With the backdrop of the Tour de France happening in a fellow European nation not too far away, we spend our first morning in the Douro cycling through the vineyards.Moving between vines, we appreciate that not all wine regions are the same.The terraced Douro valley is particularly steep and manual.The only way to strip the vines of their grapes is by hand – no machine can traverse these terraces.We learn stories of people carrying incredibly heavy baskets up and down these hills.We first imagine a peaceful ride through the area, but we soon learn that the slopes and the loose gravel make this morning more of an adventure and less of a stroll.Luckily, the views have us stopping often to rest and take photos.
We seek adventure; however, we don’t always appreciate how much adventure we’re getting ourselves into.We sign up for a three-quarter day canyoning trip near the Douro.We’re picked up from the hotel after breakfast and driven through much of the countryside of Portugal.We arrive at the side of the river and change into our wetsuits, harnesses and helmets, which we believe is more for form than function.However, after only a couple meters into our excursion, we jump off a small cliff into the water.Given my healthy fear of heights, the adrenaline high begins here and doesn’t stop until we arrive back at our car four hours later.In-between, we repel down waterfalls, climb up waterfalls, scramble around rocks, cliff jump into river pools, and use moss-covered rocks as slides.Not for the faint of heart.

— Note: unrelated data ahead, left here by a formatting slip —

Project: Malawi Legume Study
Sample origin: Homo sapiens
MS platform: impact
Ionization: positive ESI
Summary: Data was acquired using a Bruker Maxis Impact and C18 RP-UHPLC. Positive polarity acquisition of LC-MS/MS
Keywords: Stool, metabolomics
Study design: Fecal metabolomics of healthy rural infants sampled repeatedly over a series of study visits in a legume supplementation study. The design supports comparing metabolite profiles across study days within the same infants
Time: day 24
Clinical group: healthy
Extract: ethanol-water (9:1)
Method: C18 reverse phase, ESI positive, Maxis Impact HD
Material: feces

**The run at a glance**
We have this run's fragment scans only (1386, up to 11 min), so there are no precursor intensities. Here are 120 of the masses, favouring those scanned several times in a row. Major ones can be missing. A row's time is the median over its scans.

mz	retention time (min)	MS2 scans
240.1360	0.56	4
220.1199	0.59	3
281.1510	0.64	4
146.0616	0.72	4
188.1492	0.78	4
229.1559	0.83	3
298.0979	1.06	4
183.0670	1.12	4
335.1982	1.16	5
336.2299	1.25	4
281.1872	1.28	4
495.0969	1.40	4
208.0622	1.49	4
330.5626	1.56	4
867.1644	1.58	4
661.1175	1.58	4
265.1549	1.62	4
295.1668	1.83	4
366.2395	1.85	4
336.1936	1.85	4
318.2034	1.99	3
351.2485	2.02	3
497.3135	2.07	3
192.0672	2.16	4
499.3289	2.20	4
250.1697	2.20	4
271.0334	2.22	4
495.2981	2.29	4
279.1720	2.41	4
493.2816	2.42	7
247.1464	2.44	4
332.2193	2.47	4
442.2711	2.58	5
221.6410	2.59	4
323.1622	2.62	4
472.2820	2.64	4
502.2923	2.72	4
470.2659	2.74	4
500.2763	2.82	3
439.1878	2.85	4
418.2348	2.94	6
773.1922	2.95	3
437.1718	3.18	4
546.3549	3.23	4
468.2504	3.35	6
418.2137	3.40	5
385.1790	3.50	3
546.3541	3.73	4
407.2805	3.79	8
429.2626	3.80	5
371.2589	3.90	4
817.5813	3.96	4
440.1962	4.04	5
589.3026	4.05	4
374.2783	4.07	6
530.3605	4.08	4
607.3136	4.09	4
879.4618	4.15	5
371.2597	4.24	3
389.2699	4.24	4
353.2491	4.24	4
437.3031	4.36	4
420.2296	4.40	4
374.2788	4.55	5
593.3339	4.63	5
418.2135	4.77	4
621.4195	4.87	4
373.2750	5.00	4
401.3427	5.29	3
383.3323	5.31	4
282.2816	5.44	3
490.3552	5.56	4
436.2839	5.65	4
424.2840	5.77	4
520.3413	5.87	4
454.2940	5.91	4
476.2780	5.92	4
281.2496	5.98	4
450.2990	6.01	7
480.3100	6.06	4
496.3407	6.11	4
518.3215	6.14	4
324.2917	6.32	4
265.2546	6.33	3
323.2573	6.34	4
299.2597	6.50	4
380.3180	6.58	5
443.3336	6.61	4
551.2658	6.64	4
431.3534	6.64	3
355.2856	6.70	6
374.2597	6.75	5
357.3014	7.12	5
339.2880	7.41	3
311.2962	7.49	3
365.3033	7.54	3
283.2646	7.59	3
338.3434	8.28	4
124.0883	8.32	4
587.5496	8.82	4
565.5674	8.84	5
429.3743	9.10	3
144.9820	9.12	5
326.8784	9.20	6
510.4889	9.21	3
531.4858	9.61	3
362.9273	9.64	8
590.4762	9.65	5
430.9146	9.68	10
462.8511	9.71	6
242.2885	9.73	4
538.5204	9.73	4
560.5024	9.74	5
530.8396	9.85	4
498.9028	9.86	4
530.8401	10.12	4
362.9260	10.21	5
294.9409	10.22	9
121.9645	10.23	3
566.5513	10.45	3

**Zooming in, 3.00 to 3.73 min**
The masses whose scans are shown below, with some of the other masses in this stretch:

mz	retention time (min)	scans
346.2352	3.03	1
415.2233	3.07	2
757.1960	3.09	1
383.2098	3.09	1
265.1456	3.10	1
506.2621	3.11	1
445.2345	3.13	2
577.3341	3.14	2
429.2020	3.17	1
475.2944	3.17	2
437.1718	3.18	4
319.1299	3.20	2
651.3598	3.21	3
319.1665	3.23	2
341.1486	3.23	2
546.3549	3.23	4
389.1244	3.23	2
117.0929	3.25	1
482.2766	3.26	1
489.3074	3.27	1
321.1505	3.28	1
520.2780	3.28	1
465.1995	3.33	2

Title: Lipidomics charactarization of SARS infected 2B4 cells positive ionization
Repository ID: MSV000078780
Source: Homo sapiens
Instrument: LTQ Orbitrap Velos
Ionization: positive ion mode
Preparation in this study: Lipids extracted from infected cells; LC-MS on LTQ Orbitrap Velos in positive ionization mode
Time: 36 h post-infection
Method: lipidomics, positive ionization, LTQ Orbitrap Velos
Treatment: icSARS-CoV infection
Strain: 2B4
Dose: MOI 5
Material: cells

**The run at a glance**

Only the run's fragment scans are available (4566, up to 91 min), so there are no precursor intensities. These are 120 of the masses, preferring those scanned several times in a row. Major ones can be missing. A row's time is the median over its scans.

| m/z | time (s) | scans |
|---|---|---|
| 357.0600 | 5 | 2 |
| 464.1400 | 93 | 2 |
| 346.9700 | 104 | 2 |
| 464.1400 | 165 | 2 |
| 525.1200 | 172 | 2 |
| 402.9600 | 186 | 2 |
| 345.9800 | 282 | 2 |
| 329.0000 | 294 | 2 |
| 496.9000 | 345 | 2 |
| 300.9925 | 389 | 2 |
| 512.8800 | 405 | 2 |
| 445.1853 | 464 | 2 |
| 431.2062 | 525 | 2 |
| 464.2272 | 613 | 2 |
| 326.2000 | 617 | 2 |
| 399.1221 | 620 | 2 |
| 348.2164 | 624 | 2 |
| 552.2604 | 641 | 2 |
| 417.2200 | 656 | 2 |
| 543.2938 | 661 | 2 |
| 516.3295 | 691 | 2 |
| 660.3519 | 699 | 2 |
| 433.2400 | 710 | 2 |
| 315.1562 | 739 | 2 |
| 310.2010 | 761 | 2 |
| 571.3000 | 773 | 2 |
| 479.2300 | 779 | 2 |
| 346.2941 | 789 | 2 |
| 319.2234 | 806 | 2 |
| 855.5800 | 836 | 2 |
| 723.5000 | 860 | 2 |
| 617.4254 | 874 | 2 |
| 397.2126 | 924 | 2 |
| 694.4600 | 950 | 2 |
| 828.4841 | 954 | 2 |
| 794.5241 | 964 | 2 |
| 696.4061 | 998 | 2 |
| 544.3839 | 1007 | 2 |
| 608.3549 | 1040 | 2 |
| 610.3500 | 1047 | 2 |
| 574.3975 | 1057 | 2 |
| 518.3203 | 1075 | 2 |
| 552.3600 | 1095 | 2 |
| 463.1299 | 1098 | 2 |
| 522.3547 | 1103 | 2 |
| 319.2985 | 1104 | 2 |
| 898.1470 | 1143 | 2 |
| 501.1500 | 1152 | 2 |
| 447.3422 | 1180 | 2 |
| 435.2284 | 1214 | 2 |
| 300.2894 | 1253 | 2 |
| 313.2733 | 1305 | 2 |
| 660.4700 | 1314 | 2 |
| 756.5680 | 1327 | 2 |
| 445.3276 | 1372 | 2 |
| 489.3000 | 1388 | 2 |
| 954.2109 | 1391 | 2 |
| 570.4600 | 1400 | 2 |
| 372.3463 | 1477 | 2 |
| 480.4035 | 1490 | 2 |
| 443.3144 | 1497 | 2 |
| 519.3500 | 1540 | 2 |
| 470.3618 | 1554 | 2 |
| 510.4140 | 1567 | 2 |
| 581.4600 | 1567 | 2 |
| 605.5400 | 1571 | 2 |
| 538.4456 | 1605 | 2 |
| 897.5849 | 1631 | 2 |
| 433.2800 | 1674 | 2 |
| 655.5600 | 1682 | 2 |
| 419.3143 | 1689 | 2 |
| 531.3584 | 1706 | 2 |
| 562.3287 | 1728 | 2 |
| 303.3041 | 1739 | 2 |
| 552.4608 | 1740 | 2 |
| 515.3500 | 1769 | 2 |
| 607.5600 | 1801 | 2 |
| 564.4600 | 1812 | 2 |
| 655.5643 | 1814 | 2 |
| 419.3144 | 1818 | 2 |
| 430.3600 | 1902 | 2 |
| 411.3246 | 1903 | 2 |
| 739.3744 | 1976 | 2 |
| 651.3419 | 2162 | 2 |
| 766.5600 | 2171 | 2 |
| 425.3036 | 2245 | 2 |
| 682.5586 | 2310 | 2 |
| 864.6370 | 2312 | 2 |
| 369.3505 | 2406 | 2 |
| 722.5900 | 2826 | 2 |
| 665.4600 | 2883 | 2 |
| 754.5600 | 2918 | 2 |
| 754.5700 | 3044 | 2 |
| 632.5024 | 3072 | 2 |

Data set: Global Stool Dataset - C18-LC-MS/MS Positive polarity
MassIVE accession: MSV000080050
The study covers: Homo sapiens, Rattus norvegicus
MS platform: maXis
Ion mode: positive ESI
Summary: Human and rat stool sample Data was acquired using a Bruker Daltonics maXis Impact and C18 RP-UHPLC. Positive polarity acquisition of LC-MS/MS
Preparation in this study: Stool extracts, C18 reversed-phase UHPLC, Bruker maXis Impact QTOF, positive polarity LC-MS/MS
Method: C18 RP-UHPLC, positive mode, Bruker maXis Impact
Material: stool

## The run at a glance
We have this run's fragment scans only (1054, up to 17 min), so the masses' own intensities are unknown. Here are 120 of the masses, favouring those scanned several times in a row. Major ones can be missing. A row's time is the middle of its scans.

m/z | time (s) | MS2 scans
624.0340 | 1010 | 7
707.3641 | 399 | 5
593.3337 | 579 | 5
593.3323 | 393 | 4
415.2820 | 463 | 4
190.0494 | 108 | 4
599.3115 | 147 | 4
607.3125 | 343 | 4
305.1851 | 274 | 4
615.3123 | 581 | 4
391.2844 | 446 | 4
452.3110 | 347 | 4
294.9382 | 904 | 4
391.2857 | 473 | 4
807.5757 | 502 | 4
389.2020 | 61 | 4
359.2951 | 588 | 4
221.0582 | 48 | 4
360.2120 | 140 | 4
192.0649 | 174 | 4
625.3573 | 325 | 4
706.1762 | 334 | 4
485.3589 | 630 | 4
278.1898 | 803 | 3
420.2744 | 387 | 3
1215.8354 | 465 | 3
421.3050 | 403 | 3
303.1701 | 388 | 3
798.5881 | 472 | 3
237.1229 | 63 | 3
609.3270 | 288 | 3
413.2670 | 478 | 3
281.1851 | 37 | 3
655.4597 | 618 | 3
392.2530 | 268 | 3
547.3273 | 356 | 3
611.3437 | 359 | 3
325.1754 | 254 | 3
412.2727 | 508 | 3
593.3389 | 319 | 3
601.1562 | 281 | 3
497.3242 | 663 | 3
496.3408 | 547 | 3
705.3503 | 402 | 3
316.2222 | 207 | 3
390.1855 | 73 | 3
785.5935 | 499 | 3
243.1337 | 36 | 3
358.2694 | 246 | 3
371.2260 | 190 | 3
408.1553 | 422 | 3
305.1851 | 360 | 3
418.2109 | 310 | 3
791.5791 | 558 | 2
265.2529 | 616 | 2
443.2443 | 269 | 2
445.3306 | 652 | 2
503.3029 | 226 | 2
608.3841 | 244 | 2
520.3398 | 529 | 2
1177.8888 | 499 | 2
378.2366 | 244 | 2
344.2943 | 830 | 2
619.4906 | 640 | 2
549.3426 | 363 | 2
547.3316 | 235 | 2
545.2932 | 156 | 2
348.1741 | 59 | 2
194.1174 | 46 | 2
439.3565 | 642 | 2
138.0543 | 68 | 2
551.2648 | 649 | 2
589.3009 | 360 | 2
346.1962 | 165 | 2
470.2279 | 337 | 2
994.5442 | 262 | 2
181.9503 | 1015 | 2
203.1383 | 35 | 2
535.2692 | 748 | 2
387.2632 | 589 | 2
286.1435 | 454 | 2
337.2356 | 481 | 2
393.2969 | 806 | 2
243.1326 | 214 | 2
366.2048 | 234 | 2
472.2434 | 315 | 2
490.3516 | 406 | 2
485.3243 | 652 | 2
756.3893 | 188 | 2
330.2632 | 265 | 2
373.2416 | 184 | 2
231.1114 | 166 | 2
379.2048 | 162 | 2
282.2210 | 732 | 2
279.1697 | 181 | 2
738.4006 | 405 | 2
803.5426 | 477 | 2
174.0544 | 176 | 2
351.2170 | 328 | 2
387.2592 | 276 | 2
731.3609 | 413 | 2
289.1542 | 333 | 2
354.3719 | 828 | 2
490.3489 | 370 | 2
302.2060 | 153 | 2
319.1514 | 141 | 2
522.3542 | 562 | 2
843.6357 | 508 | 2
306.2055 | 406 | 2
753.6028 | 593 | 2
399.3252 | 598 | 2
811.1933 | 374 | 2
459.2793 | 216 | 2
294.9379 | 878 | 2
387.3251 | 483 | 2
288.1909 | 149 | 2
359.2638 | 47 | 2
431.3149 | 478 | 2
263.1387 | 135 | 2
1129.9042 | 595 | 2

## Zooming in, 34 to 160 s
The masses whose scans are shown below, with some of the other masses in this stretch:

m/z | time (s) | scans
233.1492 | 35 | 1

As our reward, our guide brings with him a homemade, traditional Portuguese picnic with corn bread, cheese, sausage, and homemade wine, port and grappa.Once we relax, we realize that we are very hungry, and truly enjoy our late afternoon picnic.
After learning more, we can appreciate almost any true craft, and port making is no exception.Which grapes to use, when to stop fermentation using grappa-esque liquor, if and how to age the drink, what to age the drink in, and how long to wait before drinking.
After spending over a week in Portugal, we learn and try many kinds of Port: white, ruby, tawny, vintage, late bottle vintage, and others. One tasting that will not blur with any of the others is from a very small producer in the Douro Valley named S. Leonardo.We climb up through the vines to the top of a hill on a very warm afternoon.Inside a small stone building, there are large barrels carrying carefully crafted vintages of port.Listening to the owner talk about his craft and his port, we are taken to generations past when we taste port that has been aged for 10, 20, 40, 60, and 100 years.
Port that has been aged for many many years takes on new and wonderful characteristics.The 100 year old port had flavors of caramel, chocolate, a little coffee, cherries, woodiness, and nuts.
We are immediately taken by the azulejos, the Portuguese blue tiles that cover the inside and outside walls of so many sites.These tiles are both art and construction material, and they come in the form of realistic stories and geometric patterns.
The most traditional are an incredibly calming blue; however, as we explore further, these ornate tiles are found in many other colors and styles. We even get to try our hands at painting them.
While in Sintra, the tiles might reach their pinnacle in the National Palace, the Park and Palace of Pena, and the Quinta da Regaleira. Especially in the National Palace, each room, each wall greets us with a distinct pattern, color and story.